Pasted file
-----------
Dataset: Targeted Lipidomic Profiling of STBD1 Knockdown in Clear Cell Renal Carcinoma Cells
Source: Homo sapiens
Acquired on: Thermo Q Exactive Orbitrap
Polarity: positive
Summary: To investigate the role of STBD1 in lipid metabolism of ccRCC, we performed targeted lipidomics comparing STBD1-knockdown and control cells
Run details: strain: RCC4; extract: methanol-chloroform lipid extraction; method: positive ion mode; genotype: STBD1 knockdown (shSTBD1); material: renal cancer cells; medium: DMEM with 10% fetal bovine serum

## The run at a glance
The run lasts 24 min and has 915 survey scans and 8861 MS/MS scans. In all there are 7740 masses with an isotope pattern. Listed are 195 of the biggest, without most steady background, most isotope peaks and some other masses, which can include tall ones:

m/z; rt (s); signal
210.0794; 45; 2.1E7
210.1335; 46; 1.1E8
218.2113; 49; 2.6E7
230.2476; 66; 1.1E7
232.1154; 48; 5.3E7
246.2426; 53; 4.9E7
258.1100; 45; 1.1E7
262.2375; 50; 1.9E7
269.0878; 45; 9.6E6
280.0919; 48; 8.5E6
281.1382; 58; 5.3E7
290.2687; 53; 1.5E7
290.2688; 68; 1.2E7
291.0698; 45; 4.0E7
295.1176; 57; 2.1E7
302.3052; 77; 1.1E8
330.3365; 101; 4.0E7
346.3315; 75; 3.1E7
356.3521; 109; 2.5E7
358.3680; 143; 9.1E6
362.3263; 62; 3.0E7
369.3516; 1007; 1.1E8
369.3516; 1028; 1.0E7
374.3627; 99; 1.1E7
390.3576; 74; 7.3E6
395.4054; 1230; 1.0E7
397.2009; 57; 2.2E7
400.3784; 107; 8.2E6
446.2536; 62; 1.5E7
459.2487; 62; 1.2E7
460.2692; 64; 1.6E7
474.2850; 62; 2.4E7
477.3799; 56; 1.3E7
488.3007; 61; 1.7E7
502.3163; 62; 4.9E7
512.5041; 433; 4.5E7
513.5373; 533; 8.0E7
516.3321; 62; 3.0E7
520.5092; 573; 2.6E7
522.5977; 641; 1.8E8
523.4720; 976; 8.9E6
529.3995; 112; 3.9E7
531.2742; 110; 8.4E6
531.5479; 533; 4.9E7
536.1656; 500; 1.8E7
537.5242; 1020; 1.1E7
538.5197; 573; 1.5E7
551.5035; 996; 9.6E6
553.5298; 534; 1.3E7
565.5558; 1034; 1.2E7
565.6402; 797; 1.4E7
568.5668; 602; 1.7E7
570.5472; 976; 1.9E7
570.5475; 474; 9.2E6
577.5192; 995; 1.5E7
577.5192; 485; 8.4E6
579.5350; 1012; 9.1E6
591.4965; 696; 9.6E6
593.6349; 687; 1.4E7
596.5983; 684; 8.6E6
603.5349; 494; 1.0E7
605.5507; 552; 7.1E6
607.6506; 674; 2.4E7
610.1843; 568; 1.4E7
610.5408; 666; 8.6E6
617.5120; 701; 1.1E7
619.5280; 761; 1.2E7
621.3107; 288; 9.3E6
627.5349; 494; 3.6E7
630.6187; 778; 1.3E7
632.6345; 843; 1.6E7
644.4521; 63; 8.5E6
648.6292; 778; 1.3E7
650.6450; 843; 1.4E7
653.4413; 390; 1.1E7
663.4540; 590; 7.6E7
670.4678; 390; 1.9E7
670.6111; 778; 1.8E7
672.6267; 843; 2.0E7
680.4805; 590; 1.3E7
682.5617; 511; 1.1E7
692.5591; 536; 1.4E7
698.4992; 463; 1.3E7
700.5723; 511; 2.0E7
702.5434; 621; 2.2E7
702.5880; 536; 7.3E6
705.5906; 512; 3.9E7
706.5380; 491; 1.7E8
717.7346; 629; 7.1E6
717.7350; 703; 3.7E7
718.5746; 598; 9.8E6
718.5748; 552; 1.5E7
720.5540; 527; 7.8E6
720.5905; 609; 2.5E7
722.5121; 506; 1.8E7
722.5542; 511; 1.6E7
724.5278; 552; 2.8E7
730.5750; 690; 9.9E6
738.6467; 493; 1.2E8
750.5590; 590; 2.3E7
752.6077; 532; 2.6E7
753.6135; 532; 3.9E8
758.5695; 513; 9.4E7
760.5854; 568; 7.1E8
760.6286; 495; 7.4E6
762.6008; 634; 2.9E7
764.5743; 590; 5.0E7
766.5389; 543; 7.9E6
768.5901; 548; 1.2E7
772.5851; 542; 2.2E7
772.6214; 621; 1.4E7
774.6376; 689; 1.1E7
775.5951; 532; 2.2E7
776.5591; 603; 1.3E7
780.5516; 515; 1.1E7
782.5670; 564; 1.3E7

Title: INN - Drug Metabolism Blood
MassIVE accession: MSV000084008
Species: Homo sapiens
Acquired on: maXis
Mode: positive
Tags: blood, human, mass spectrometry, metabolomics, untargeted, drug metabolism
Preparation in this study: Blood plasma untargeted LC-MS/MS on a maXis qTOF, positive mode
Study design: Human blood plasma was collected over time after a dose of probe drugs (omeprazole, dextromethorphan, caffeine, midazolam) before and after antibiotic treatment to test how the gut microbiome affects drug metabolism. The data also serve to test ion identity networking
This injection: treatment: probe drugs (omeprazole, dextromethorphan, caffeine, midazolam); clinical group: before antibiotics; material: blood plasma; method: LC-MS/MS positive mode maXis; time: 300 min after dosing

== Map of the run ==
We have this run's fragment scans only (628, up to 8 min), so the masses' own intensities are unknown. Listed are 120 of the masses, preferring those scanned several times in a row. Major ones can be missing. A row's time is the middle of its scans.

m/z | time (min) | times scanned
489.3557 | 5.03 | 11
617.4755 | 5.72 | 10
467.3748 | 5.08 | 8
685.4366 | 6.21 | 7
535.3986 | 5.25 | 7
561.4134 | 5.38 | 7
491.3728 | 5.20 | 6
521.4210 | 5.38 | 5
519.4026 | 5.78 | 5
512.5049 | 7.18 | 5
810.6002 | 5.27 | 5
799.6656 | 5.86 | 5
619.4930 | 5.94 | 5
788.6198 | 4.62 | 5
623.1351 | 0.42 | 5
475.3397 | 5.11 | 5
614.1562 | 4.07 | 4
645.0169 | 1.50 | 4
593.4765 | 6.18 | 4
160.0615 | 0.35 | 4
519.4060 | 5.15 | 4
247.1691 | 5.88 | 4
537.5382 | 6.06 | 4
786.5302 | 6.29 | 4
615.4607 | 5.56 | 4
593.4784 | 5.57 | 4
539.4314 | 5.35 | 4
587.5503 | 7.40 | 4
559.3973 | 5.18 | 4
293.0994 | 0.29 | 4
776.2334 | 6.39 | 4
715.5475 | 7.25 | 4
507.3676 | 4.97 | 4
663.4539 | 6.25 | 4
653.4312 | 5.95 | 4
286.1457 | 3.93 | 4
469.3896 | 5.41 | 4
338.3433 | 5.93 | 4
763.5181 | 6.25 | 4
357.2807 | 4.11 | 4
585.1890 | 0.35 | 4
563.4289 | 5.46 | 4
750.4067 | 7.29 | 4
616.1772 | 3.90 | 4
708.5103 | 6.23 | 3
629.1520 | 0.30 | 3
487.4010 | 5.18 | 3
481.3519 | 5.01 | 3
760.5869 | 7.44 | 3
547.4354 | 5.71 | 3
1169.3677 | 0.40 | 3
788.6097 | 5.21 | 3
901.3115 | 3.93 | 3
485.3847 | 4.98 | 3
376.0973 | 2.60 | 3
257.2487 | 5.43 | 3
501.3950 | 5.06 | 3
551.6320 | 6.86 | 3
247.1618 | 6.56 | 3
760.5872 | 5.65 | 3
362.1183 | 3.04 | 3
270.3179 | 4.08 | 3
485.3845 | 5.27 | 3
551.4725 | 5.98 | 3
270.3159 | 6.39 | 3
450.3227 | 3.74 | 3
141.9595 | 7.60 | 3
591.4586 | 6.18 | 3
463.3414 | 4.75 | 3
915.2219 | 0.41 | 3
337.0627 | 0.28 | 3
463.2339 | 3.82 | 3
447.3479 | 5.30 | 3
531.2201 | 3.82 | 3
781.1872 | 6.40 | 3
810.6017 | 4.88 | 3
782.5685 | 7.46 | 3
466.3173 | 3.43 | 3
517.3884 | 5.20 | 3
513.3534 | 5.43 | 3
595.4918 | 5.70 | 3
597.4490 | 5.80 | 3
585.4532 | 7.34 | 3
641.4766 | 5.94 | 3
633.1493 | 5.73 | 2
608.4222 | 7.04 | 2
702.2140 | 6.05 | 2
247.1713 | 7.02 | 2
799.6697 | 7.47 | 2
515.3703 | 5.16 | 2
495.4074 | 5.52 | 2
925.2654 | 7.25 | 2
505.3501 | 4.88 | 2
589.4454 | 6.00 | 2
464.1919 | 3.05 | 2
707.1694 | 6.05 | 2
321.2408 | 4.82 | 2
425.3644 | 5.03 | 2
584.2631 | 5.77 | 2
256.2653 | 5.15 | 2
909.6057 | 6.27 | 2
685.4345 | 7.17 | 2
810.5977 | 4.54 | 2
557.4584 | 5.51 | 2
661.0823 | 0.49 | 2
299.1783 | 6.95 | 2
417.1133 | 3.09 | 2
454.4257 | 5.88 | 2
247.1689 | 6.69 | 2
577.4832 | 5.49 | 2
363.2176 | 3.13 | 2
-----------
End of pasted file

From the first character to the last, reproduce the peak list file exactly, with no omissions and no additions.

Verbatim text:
Dataset: Targeted Lipidomic Profiling of STBD1 Knockdown in Clear Cell Renal Carcinoma Cells
Source: Homo sapiens
Acquired on: Thermo Q Exactive Orbitrap
Polarity: positive
Summary: To investigate the role of STBD1 in lipid metabolism of ccRCC, we performed targeted lipidomics comparing STBD1-knockdown and control cells
Run details: strain: RCC4; extract: methanol-chloroform lipid extraction; method: positive ion mode; genotype: STBD1 knockdown (shSTBD1); material: renal cancer cells; medium: DMEM with 10% fetal bovine serum

## The run at a glance
The run lasts 24 min and has 915 survey scans and 8861 MS/MS scans. In all there are 7740 masses with an isotope pattern. Listed are 195 of the biggest, without most steady background, most isotope peaks and some other masses, which can include tall ones:

m/z; rt (s); signal
210.0794; 45; 2.1E7
210.1335; 46; 1.1E8
218.2113; 49; 2.6E7
230.2476; 66; 1.1E7
232.1154; 48; 5.3E7
246.2426; 53; 4.9E7
258.1100; 45; 1.1E7
262.2375; 50; 1.9E7
269.0878; 45; 9.6E6
280.0919; 48; 8.5E6
281.1382; 58; 5.3E7
290.2687; 53; 1.5E7
290.2688; 68; 1.2E7
291.0698; 45; 4.0E7
295.1176; 57; 2.1E7
302.3052; 77; 1.1E8
330.3365; 101; 4.0E7
346.3315; 75; 3.1E7
356.3521; 109; 2.5E7
358.3680; 143; 9.1E6
362.3263; 62; 3.0E7
369.3516; 1007; 1.1E8
369.3516; 1028; 1.0E7
374.3627; 99; 1.1E7
390.3576; 74; 7.3E6
395.4054; 1230; 1.0E7
397.2009; 57; 2.2E7
400.3784; 107; 8.2E6
446.2536; 62; 1.5E7
459.2487; 62; 1.2E7
460.2692; 64; 1.6E7
474.2850; 62; 2.4E7
477.3799; 56; 1.3E7
488.3007; 61; 1.7E7
502.3163; 62; 4.9E7
512.5041; 433; 4.5E7
513.5373; 533; 8.0E7
516.3321; 62; 3.0E7
520.5092; 573; 2.6E7
522.5977; 641; 1.8E8
523.4720; 976; 8.9E6
529.3995; 112; 3.9E7
531.2742; 110; 8.4E6
531.5479; 533; 4.9E7
536.1656; 500; 1.8E7
537.5242; 1020; 1.1E7
538.5197; 573; 1.5E7
551.5035; 996; 9.6E6
553.5298; 534; 1.3E7
565.5558; 1034; 1.2E7
565.6402; 797; 1.4E7
568.5668; 602; 1.7E7
570.5472; 976; 1.9E7
570.5475; 474; 9.2E6
577.5192; 995; 1.5E7
577.5192; 485; 8.4E6
579.5350; 1012; 9.1E6
591.4965; 696; 9.6E6
593.6349; 687; 1.4E7
596.5983; 684; 8.6E6
603.5349; 494; 1.0E7
605.5507; 552; 7.1E6
607.6506; 674; 2.4E7
610.1843; 568; 1.4E7
610.5408; 666; 8.6E6
617.5120; 701; 1.1E7
619.5280; 761; 1.2E7
621.3107; 288; 9.3E6
627.5349; 494; 3.6E7
630.6187; 778; 1.3E7
632.6345; 843; 1.6E7
644.4521; 63; 8.5E6
648.6292; 778; 1.3E7
650.6450; 843; 1.4E7
653.4413; 390; 1.1E7
663.4540; 590; 7.6E7
670.4678; 390; 1.9E7
670.6111; 778; 1.8E7
672.6267; 843; 2.0E7
680.4805; 590; 1.3E7
682.5617; 511; 1.1E7
692.5591; 536; 1.4E7
698.4992; 463; 1.3E7
700.5723; 511; 2.0E7
702.5434; 621; 2.2E7
702.5880; 536; 7.3E6
705.5906; 512; 3.9E7
706.5380; 491; 1.7E8
717.7346; 629; 7.1E6
717.7350; 703; 3.7E7
718.5746; 598; 9.8E6
718.5748; 552; 1.5E7
720.5540; 527; 7.8E6
720.5905; 609; 2.5E7
722.5121; 506; 1.8E7
722.5542; 511; 1.6E7
724.5278; 552; 2.8E7
730.5750; 690; 9.9E6
738.6467; 493; 1.2E8
750.5590; 590; 2.3E7
752.6077; 532; 2.6E7
753.6135; 532; 3.9E8
758.5695; 513; 9.4E7
760.5854; 568; 7.1E8
760.6286; 495; 7.4E6
762.6008; 634; 2.9E7
764.5743; 590; 5.0E7
766.5389; 543; 7.9E6
768.5901; 548; 1.2E7
772.5851; 542; 2.2E7
772.6214; 621; 1.4E7
774.6376; 689; 1.1E7
775.5951; 532; 2.2E7
776.5591; 603; 1.3E7
780.5516; 515; 1.1E7
782.5670; 564; 1.3E7

Title: INN - Drug Metabolism Blood
MassIVE accession: MSV000084008
Species: Homo sapiens
Acquired on: maXis
Mode: positive
Tags: blood, human, mass spectrometry, metabolomics, untargeted, drug metabolism
Preparation in this study: Blood plasma untargeted LC-MS/MS on a maXis qTOF, positive mode
Study design: Human blood plasma was collected over time after a dose of probe drugs (omeprazole, dextromethorphan, caffeine, midazolam) before and after antibiotic treatment to test how the gut microbiome affects drug metabolism. The data also serve to test ion identity networking
This injection: treatment: probe drugs (omeprazole, dextromethorphan, caffeine, midazolam); clinical group: before antibiotics; material: blood plasma; method: LC-MS/MS positive mode maXis; time: 300 min after dosing

== Map of the run ==
We have this run's fragment scans only (628, up to 8 min), so the masses' own intensities are unknown. Listed are 120 of the masses, preferring those scanned several times in a row. Major ones can be missing. A row's time is the middle of its scans.

m/z | time (min) | times scanned
489.3557 | 5.03 | 11
617.4755 | 5.72 | 10
467.3748 | 5.08 | 8
685.4366 | 6.21 | 7
535.3986 | 5.25 | 7
561.4134 | 5.38 | 7
491.3728 | 5.20 | 6
521.4210 | 5.38 | 5
519.4026 | 5.78 | 5
512.5049 | 7.18 | 5
810.6002 | 5.27 | 5
799.6656 | 5.86 | 5
619.4930 | 5.94 | 5
788.6198 | 4.62 | 5
623.1351 | 0.42 | 5
475.3397 | 5.11 | 5
614.1562 | 4.07 | 4
645.0169 | 1.50 | 4
593.4765 | 6.18 | 4
160.0615 | 0.35 | 4
519.4060 | 5.15 | 4
247.1691 | 5.88 | 4
537.5382 | 6.06 | 4
786.5302 | 6.29 | 4
615.4607 | 5.56 | 4
593.4784 | 5.57 | 4
539.4314 | 5.35 | 4
587.5503 | 7.40 | 4
559.3973 | 5.18 | 4
293.0994 | 0.29 | 4
776.2334 | 6.39 | 4
715.5475 | 7.25 | 4
507.3676 | 4.97 | 4
663.4539 | 6.25 | 4
653.4312 | 5.95 | 4
286.1457 | 3.93 | 4
469.3896 | 5.41 | 4
338.3433 | 5.93 | 4
763.5181 | 6.25 | 4
357.2807 | 4.11 | 4
585.1890 | 0.35 | 4
563.4289 | 5.46 | 4
750.4067 | 7.29 | 4
616.1772 | 3.90 | 4
708.5103 | 6.23 | 3
629.1520 | 0.30 | 3
487.4010 | 5.18 | 3
481.3519 | 5.01 | 3
760.5869 | 7.44 | 3
547.4354 | 5.71 | 3
1169.3677 | 0.40 | 3
788.6097 | 5.21 | 3
901.3115 | 3.93 | 3
485.3847 | 4.98 | 3
376.0973 | 2.60 | 3
257.2487 | 5.43 | 3
501.3950 | 5.06 | 3
551.6320 | 6.86 | 3
247.1618 | 6.56 | 3
760.5872 | 5.65 | 3
362.1183 | 3.04 | 3
270.3179 | 4.08 | 3
485.3845 | 5.27 | 3
551.4725 | 5.98 | 3
270.3159 | 6.39 | 3
450.3227 | 3.74 | 3
141.9595 | 7.60 | 3
591.4586 | 6.18 | 3
463.3414 | 4.75 | 3
915.2219 | 0.41 | 3
337.0627 | 0.28 | 3
463.2339 | 3.82 | 3
447.3479 | 5.30 | 3
531.2201 | 3.82 | 3
781.1872 | 6.40 | 3
810.6017 | 4.88 | 3
782.5685 | 7.46 | 3
466.3173 | 3.43 | 3
517.3884 | 5.20 | 3
513.3534 | 5.43 | 3
595.4918 | 5.70 | 3
597.4490 | 5.80 | 3
585.4532 | 7.34 | 3
641.4766 | 5.94 | 3
633.1493 | 5.73 | 2
608.4222 | 7.04 | 2
702.2140 | 6.05 | 2
247.1713 | 7.02 | 2
799.6697 | 7.47 | 2
515.3703 | 5.16 | 2
495.4074 | 5.52 | 2
925.2654 | 7.25 | 2
505.3501 | 4.88 | 2
589.4454 | 6.00 | 2
464.1919 | 3.05 | 2
707.1694 | 6.05 | 2
321.2408 | 4.82 | 2
425.3644 | 5.03 | 2
584.2631 | 5.77 | 2
256.2653 | 5.15 | 2
909.6057 | 6.27 | 2
685.4345 | 7.17 | 2
810.5977 | 4.54 | 2
557.4584 | 5.51 | 2
661.0823 | 0.49 | 2
299.1783 | 6.95 | 2
417.1133 | 3.09 | 2
454.4257 | 5.88 | 2
247.1689 | 6.69 | 2
577.4832 | 5.49 | 2
363.2176 | 3.13 | 2